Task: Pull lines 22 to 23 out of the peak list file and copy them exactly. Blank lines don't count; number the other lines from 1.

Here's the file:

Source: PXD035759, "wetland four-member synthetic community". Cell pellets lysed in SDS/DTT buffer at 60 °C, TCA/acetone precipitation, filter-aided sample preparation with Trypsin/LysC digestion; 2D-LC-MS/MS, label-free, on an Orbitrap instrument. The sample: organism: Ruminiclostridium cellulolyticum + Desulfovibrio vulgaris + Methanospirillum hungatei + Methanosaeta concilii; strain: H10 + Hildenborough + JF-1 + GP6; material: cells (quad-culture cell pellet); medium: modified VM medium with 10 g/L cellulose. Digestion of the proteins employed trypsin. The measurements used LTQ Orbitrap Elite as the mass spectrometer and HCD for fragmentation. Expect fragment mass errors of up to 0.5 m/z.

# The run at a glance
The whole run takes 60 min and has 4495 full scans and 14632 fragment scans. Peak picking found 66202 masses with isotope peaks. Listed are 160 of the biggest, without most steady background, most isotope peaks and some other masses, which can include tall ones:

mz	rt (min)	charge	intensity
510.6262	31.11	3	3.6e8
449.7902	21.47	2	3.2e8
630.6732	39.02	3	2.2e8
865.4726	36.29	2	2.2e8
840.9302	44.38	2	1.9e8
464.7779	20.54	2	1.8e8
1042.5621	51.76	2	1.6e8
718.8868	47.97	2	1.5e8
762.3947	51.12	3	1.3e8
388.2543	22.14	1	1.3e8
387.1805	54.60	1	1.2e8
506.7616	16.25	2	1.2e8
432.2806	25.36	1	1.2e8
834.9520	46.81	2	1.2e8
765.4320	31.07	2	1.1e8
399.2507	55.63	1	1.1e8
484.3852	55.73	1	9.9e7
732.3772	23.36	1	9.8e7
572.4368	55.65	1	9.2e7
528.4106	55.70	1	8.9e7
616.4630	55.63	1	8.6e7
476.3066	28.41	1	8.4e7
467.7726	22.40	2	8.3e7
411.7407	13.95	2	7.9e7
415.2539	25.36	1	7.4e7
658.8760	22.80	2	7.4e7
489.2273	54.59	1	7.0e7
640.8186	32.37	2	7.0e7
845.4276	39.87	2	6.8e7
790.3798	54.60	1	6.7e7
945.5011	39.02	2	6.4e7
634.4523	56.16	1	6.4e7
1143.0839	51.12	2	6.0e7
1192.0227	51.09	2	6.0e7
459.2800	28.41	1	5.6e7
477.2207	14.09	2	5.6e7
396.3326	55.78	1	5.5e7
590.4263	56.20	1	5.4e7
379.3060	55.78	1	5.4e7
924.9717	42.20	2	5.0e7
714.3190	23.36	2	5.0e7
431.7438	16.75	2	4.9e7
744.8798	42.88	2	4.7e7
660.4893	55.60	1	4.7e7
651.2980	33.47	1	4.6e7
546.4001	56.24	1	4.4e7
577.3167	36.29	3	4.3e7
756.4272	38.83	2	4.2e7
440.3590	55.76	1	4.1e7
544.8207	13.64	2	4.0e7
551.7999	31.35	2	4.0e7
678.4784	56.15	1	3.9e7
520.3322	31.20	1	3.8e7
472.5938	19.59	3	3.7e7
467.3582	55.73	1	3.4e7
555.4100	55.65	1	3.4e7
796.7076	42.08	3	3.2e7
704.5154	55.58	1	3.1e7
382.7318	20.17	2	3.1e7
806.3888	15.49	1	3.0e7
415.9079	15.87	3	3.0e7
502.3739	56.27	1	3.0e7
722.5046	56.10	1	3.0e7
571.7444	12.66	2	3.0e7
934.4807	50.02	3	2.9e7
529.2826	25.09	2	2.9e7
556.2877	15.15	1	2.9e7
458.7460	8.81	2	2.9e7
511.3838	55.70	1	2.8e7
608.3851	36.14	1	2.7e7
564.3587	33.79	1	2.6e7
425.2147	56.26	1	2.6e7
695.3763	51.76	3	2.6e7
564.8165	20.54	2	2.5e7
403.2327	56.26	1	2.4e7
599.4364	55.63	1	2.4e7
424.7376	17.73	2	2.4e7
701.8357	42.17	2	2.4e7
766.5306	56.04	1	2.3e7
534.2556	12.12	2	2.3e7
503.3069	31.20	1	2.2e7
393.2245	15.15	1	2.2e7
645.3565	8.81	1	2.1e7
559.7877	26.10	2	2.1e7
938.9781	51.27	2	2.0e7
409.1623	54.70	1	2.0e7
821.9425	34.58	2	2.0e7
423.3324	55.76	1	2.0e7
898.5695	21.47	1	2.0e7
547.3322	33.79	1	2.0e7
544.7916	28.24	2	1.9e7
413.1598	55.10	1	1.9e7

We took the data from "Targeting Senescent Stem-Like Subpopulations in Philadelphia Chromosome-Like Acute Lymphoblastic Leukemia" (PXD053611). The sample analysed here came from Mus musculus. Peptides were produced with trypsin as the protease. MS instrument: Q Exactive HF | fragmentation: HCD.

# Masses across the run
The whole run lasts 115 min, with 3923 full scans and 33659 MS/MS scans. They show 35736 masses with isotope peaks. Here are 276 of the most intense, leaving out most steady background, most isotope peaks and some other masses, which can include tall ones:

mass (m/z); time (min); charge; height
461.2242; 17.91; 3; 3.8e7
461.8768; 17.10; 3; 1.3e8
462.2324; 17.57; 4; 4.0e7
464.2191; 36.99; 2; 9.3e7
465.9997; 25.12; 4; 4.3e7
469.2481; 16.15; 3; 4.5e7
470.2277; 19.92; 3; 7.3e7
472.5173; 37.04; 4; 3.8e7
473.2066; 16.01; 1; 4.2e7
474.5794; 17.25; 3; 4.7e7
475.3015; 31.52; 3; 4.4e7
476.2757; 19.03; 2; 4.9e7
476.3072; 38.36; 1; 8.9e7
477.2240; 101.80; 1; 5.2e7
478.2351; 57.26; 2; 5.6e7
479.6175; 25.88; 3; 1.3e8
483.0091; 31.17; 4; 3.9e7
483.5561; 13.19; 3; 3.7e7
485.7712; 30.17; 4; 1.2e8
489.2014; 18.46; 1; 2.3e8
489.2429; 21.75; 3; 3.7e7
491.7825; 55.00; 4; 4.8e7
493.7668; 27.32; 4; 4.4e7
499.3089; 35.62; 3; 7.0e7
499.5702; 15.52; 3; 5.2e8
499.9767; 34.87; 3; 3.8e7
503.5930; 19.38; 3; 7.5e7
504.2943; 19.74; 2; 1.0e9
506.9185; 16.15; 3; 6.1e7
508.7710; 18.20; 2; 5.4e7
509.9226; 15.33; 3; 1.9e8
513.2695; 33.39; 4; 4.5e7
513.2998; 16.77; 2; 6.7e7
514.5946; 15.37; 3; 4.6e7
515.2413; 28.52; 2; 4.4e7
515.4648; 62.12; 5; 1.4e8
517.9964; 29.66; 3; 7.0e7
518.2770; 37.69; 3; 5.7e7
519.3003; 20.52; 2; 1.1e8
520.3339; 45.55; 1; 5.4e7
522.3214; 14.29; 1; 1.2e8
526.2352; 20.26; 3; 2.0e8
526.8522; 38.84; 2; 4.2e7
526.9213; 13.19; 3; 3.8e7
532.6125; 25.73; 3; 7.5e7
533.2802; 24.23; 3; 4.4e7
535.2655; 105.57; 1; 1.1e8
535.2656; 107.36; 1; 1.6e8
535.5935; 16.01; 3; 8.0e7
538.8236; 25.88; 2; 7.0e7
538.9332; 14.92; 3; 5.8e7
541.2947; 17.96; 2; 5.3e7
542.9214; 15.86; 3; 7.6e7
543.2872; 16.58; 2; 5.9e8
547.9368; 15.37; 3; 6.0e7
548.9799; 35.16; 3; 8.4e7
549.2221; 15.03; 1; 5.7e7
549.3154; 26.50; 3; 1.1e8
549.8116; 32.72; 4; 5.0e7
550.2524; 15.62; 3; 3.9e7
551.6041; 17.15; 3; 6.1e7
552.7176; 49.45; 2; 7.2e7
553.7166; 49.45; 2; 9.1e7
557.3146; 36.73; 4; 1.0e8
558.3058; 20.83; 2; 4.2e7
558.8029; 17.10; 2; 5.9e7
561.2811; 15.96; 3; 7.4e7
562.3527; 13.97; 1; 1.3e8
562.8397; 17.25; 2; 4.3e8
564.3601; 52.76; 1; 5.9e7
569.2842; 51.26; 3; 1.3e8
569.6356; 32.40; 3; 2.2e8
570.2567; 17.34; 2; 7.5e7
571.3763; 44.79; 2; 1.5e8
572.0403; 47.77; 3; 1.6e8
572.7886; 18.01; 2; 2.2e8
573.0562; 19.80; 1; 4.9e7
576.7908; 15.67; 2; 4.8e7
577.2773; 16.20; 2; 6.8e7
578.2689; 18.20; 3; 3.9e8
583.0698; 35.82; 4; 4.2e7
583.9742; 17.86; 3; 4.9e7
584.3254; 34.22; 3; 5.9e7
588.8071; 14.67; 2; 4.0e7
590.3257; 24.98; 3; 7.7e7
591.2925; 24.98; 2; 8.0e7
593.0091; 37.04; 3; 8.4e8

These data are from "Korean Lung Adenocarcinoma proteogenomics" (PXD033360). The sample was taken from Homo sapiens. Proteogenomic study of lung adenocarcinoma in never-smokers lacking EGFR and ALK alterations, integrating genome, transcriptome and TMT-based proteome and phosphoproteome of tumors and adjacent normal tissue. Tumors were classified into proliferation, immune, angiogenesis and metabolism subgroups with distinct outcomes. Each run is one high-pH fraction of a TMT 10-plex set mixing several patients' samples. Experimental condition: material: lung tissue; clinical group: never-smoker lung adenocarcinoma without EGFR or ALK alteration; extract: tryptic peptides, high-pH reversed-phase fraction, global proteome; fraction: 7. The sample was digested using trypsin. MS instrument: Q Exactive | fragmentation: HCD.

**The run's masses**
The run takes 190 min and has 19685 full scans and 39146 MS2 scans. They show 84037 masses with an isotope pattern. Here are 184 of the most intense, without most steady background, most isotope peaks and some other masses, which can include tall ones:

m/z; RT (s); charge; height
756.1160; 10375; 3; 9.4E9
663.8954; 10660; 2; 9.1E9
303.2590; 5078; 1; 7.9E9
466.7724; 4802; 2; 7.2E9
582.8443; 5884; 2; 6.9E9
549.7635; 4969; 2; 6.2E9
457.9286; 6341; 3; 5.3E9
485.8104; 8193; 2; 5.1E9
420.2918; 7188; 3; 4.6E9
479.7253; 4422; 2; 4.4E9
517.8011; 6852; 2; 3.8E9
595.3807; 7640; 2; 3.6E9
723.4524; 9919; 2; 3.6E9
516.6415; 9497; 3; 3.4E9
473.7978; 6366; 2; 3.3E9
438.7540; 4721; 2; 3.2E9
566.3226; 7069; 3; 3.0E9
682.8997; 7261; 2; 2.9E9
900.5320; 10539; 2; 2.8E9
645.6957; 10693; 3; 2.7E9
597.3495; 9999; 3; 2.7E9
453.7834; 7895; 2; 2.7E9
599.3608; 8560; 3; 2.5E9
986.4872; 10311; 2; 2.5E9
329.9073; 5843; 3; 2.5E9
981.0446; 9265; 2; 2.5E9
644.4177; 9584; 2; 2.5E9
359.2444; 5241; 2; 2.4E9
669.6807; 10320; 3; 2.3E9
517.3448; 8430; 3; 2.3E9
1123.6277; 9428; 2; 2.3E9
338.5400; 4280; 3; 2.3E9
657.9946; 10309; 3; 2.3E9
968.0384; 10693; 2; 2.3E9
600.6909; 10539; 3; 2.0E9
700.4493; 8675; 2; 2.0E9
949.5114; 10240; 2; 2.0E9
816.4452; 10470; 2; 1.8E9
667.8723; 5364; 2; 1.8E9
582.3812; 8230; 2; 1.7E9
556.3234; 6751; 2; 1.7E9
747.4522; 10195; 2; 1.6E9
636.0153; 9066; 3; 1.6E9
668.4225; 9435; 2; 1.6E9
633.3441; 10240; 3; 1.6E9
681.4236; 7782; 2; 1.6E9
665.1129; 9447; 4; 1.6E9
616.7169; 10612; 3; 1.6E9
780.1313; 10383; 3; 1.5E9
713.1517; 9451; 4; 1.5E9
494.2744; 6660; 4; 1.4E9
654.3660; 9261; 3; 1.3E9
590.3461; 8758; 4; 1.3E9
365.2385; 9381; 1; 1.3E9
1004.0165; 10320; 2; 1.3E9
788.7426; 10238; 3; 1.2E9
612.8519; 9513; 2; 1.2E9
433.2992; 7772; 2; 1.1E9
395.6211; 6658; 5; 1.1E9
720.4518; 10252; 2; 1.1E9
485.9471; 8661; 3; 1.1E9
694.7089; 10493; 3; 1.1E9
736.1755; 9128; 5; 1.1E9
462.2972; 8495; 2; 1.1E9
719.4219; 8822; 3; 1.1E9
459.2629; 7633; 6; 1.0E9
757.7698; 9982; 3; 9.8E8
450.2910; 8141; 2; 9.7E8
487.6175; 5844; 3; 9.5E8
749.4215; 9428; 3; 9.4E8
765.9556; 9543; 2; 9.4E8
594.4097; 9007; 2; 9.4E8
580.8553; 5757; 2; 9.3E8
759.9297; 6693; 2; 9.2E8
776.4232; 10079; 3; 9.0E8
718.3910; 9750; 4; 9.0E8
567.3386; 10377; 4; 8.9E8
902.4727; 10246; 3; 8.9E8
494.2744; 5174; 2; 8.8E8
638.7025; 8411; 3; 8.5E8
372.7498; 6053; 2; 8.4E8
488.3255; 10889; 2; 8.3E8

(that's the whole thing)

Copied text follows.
732.3772	23.36	1	9.8e7
572.4368	55.65	1	9.2e7